The Art of Delegation: Why We Struggle and How to Overcome It

It seems so obvious right? You have way too much to do, too many fires to put out and too little time to do “high-value strategic work”. But there is: delegation. Yes, yes, you know it’s important to do and you know it will save you time and help others develop new skills. So why aren’t you doing it?

“I know I should ask for help, but I don’t want to be pushy.”

“My team already has more than enough to do.”

“I don’t want to be the kind of leader that keeps asking for things.”

“I have to lead by example.”

“I don’t want to be a burden to the team.”

The Delegation Dilemma

We don’t want to risk piling on resentment or burnout; we hate to be perceived as cruel taskmasters and we dislike imposing on others… but our reluctance to delegate leads to a whole new set of problems.

Do you relate to these signs?

You spend almost all of your time in “reactive mode”, putting out fires or responding to requests, compromising on the critical time necessary for big picture thinking. Important work falls to the wayside while stress continually piles on from “never being able to catch up”, the team’s progress hits a premature ceiling, and you feel a sense of outsized responsibility to be the glue who “holds the team together”. Nodding your head? It’s high time to make a change and delegate more effectively.

The psychology behind delegation resistance

Understanding why we struggle to delegate can provide the insight needed for change:

  • Loss of Control: Some managers cling to tasks believing that they can do it better themselves, and fearing a loss of control if they entrust these tasks to others.
  • Perfectionism: Unrealistic standards, coupled with a fear that no one else can meet them, drive managers to shoulder tasks alone.
  • Fear of Failure: Delegating puts reputations on the line, creating anxiety that failure reflects inadequacy on the delegator and the delegatee.
  • Imposter Syndrome: Delegation can be seen as relinquishing authority or expertise and may feed into fears of being perceived as “not good enough”.
  • Desire for Likability: Managers who are used to receiving admiration for work well done may also find it a challenge to see that applause transferred and showered on their team members instead.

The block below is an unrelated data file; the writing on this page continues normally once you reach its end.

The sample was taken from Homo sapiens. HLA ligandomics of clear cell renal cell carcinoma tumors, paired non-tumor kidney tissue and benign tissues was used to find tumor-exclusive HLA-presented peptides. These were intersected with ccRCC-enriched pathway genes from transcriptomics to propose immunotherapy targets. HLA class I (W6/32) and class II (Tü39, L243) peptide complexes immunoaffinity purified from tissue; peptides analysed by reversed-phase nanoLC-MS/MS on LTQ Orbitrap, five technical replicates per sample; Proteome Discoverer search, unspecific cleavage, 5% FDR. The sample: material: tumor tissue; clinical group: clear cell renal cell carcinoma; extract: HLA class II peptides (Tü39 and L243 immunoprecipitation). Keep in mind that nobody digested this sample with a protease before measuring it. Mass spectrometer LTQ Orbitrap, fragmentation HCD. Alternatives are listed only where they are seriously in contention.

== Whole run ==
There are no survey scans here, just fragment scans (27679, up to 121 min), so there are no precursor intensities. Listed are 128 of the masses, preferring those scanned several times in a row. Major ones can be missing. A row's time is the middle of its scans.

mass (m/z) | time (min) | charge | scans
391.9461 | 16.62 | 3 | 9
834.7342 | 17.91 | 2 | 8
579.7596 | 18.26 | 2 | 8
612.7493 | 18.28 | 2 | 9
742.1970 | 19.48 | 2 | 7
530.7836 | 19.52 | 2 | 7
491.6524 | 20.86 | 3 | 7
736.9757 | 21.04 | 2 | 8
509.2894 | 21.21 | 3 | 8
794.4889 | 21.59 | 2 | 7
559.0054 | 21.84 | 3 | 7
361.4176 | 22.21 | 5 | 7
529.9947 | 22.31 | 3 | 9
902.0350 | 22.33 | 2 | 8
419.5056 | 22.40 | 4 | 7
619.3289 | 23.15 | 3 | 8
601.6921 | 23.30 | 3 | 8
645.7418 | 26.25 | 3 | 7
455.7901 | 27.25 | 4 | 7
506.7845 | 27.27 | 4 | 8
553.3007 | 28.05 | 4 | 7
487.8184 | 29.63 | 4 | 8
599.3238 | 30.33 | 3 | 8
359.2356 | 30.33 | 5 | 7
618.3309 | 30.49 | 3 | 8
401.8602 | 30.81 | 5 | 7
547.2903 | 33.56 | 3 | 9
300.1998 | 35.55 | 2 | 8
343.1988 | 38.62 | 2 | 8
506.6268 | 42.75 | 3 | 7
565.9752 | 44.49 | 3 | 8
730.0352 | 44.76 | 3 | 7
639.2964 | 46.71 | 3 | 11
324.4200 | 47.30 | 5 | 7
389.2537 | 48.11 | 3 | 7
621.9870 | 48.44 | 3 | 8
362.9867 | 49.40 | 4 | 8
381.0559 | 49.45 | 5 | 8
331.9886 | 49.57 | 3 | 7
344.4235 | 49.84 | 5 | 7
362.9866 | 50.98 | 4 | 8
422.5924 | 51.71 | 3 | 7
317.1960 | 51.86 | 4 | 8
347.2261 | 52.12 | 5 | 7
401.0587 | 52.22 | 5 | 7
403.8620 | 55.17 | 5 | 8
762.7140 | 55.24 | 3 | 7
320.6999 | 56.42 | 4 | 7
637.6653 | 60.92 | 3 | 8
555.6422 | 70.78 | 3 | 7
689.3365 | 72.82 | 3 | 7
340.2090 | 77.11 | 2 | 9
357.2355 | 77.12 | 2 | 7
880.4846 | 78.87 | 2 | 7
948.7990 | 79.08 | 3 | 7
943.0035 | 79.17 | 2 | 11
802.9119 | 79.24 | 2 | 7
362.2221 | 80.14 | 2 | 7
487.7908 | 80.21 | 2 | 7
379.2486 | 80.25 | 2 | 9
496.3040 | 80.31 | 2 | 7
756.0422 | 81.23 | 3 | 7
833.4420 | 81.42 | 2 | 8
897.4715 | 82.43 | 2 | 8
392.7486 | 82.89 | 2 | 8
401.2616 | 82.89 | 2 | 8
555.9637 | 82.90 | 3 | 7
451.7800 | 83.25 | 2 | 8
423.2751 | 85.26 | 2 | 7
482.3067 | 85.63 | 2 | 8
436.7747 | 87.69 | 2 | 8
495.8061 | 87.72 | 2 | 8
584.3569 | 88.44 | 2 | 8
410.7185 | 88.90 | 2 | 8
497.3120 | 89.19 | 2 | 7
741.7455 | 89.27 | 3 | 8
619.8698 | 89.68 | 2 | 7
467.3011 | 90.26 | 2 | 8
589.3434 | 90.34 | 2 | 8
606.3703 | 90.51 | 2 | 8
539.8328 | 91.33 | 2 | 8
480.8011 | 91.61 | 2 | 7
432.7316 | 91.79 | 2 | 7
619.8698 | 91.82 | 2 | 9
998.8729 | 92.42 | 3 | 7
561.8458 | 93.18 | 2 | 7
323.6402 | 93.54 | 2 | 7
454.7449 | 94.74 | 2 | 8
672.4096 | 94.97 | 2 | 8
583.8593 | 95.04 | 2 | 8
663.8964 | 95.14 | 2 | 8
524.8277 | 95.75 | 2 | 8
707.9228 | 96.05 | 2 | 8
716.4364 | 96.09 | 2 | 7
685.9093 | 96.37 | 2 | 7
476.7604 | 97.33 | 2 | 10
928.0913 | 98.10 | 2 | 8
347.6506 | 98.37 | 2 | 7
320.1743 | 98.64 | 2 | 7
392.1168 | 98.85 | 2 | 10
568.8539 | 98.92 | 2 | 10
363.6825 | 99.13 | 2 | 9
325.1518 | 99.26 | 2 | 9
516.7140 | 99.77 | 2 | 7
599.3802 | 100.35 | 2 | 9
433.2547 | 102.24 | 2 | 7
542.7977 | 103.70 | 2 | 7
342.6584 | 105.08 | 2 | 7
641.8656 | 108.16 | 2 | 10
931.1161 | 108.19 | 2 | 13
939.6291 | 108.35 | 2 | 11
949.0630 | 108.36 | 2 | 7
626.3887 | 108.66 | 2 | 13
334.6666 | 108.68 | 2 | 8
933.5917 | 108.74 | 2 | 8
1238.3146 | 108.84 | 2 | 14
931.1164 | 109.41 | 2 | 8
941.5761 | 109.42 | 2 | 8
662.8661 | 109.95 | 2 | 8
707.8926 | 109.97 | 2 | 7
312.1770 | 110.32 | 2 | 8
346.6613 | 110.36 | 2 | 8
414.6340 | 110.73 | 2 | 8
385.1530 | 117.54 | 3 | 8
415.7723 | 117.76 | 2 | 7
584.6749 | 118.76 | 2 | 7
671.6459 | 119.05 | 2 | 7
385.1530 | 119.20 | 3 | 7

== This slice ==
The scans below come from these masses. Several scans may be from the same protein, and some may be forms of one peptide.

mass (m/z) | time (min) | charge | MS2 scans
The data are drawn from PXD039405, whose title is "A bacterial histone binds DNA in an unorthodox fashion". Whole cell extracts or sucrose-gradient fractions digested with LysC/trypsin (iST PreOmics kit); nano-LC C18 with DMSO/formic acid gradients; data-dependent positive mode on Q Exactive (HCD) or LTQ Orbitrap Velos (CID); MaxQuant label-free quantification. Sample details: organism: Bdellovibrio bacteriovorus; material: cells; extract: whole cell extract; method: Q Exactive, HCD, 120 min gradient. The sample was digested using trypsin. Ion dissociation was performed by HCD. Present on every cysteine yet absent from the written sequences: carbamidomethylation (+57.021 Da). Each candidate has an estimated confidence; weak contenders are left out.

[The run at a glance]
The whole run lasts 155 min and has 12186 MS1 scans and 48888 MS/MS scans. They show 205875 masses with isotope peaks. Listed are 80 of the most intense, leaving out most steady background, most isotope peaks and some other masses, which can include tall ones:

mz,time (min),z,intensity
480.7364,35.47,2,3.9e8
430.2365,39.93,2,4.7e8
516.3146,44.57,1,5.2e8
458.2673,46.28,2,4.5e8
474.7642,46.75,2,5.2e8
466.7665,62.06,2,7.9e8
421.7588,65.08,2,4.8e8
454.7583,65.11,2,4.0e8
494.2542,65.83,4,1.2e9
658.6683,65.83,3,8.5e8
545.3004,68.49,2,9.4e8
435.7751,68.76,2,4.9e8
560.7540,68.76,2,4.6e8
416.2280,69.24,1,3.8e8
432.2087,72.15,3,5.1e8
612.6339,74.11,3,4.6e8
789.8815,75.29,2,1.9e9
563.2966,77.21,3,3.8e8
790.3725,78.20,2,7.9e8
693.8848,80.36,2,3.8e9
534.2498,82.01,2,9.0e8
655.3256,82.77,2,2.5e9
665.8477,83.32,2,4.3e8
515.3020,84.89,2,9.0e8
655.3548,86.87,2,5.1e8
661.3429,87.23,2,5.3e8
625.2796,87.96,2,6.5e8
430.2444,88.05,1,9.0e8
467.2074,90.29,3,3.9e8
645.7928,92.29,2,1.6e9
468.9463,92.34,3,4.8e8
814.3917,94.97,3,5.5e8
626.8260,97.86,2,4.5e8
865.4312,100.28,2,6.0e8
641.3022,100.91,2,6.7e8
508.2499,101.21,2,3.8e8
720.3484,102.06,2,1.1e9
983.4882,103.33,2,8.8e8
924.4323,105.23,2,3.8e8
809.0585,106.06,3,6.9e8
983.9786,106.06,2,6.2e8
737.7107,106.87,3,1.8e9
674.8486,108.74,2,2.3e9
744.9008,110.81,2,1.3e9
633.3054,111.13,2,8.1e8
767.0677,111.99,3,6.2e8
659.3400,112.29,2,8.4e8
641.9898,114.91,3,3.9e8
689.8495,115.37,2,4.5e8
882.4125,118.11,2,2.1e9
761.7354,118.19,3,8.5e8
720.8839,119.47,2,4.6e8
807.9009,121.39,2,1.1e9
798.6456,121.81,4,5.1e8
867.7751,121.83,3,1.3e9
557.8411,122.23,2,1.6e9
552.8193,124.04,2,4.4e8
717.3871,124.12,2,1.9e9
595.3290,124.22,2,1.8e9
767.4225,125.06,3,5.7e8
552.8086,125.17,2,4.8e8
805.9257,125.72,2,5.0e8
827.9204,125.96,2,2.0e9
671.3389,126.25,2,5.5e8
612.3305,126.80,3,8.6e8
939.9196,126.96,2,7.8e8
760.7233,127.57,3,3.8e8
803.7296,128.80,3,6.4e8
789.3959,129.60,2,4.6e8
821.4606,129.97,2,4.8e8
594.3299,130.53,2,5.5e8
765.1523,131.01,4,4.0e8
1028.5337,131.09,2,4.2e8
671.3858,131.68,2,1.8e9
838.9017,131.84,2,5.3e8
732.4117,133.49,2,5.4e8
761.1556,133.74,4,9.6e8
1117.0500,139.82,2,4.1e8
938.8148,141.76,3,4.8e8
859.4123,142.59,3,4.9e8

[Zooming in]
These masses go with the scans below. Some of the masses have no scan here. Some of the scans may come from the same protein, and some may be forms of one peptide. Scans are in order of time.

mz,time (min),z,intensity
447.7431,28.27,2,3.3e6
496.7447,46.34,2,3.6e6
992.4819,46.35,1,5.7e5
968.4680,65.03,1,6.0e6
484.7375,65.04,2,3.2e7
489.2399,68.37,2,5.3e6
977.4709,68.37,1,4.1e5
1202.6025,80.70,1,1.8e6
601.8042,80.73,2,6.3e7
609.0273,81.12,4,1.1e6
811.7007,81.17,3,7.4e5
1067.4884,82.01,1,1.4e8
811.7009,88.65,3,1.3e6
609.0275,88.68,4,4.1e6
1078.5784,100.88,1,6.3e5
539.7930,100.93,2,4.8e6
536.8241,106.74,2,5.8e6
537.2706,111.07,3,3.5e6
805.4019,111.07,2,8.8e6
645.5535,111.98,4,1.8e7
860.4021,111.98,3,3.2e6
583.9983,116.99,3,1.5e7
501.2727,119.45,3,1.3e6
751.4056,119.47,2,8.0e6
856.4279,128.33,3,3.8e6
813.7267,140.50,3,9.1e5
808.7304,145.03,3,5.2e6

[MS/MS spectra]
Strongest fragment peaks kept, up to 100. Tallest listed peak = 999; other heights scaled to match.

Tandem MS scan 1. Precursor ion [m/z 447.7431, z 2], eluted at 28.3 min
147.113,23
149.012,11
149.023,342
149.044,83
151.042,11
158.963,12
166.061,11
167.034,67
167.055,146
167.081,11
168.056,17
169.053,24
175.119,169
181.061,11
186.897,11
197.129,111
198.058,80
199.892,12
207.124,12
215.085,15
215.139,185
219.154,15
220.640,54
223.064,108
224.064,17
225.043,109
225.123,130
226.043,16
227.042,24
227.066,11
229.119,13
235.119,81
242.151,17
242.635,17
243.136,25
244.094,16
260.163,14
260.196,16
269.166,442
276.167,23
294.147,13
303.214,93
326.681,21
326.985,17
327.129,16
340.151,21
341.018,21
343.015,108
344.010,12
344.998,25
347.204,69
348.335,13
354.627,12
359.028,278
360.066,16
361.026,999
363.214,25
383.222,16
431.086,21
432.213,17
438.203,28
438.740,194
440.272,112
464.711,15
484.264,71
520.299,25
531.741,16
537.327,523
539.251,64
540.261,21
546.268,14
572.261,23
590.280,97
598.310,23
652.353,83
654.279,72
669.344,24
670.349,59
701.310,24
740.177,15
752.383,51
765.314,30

• Time Concerns: Teaching someone else might seem more time-consuming than completing tasks oneself, particularly when time is scarce.
  • Past Experiences: Negative experiences with delegation – either as a subordinate or a manager – can influence personal delegation decisions as well.

The power of delegation

Despite these challenges, the importance of delegation cannot be overstated. Not only does effective delegation relieve a manager’s overwhelming workload, but it also fosters team growth and development. In fact, according to Gallup, CEOs who excel at delegation generate 33 percent higher revenue. That’s a lot!

Delegating is intentional leadership

While it’s evident that delegation is a critical managerial skill, it’s not an easy feat. It’s a skill that demands a healthy dose of self-awareness, practice and refinement over time. As managers grow adept at this art, they become more effective, strategic, and transformative leaders. In fact, they become leaders of leaders.

The world needs more empowering leaders

We all know the power of empowering leadership. Delegation is a transformative practice for us as managers and the teams we lead. By discovering and addressing our unique underlying reasons for delegation hesitancy, we can unlock our potential for growth, free up our time for strategic pursuits, and build a team, or teams, that thrives on a common goal. So let’s be intentional about it.

Sincerely yours,

Stephen Le, Lead Litigator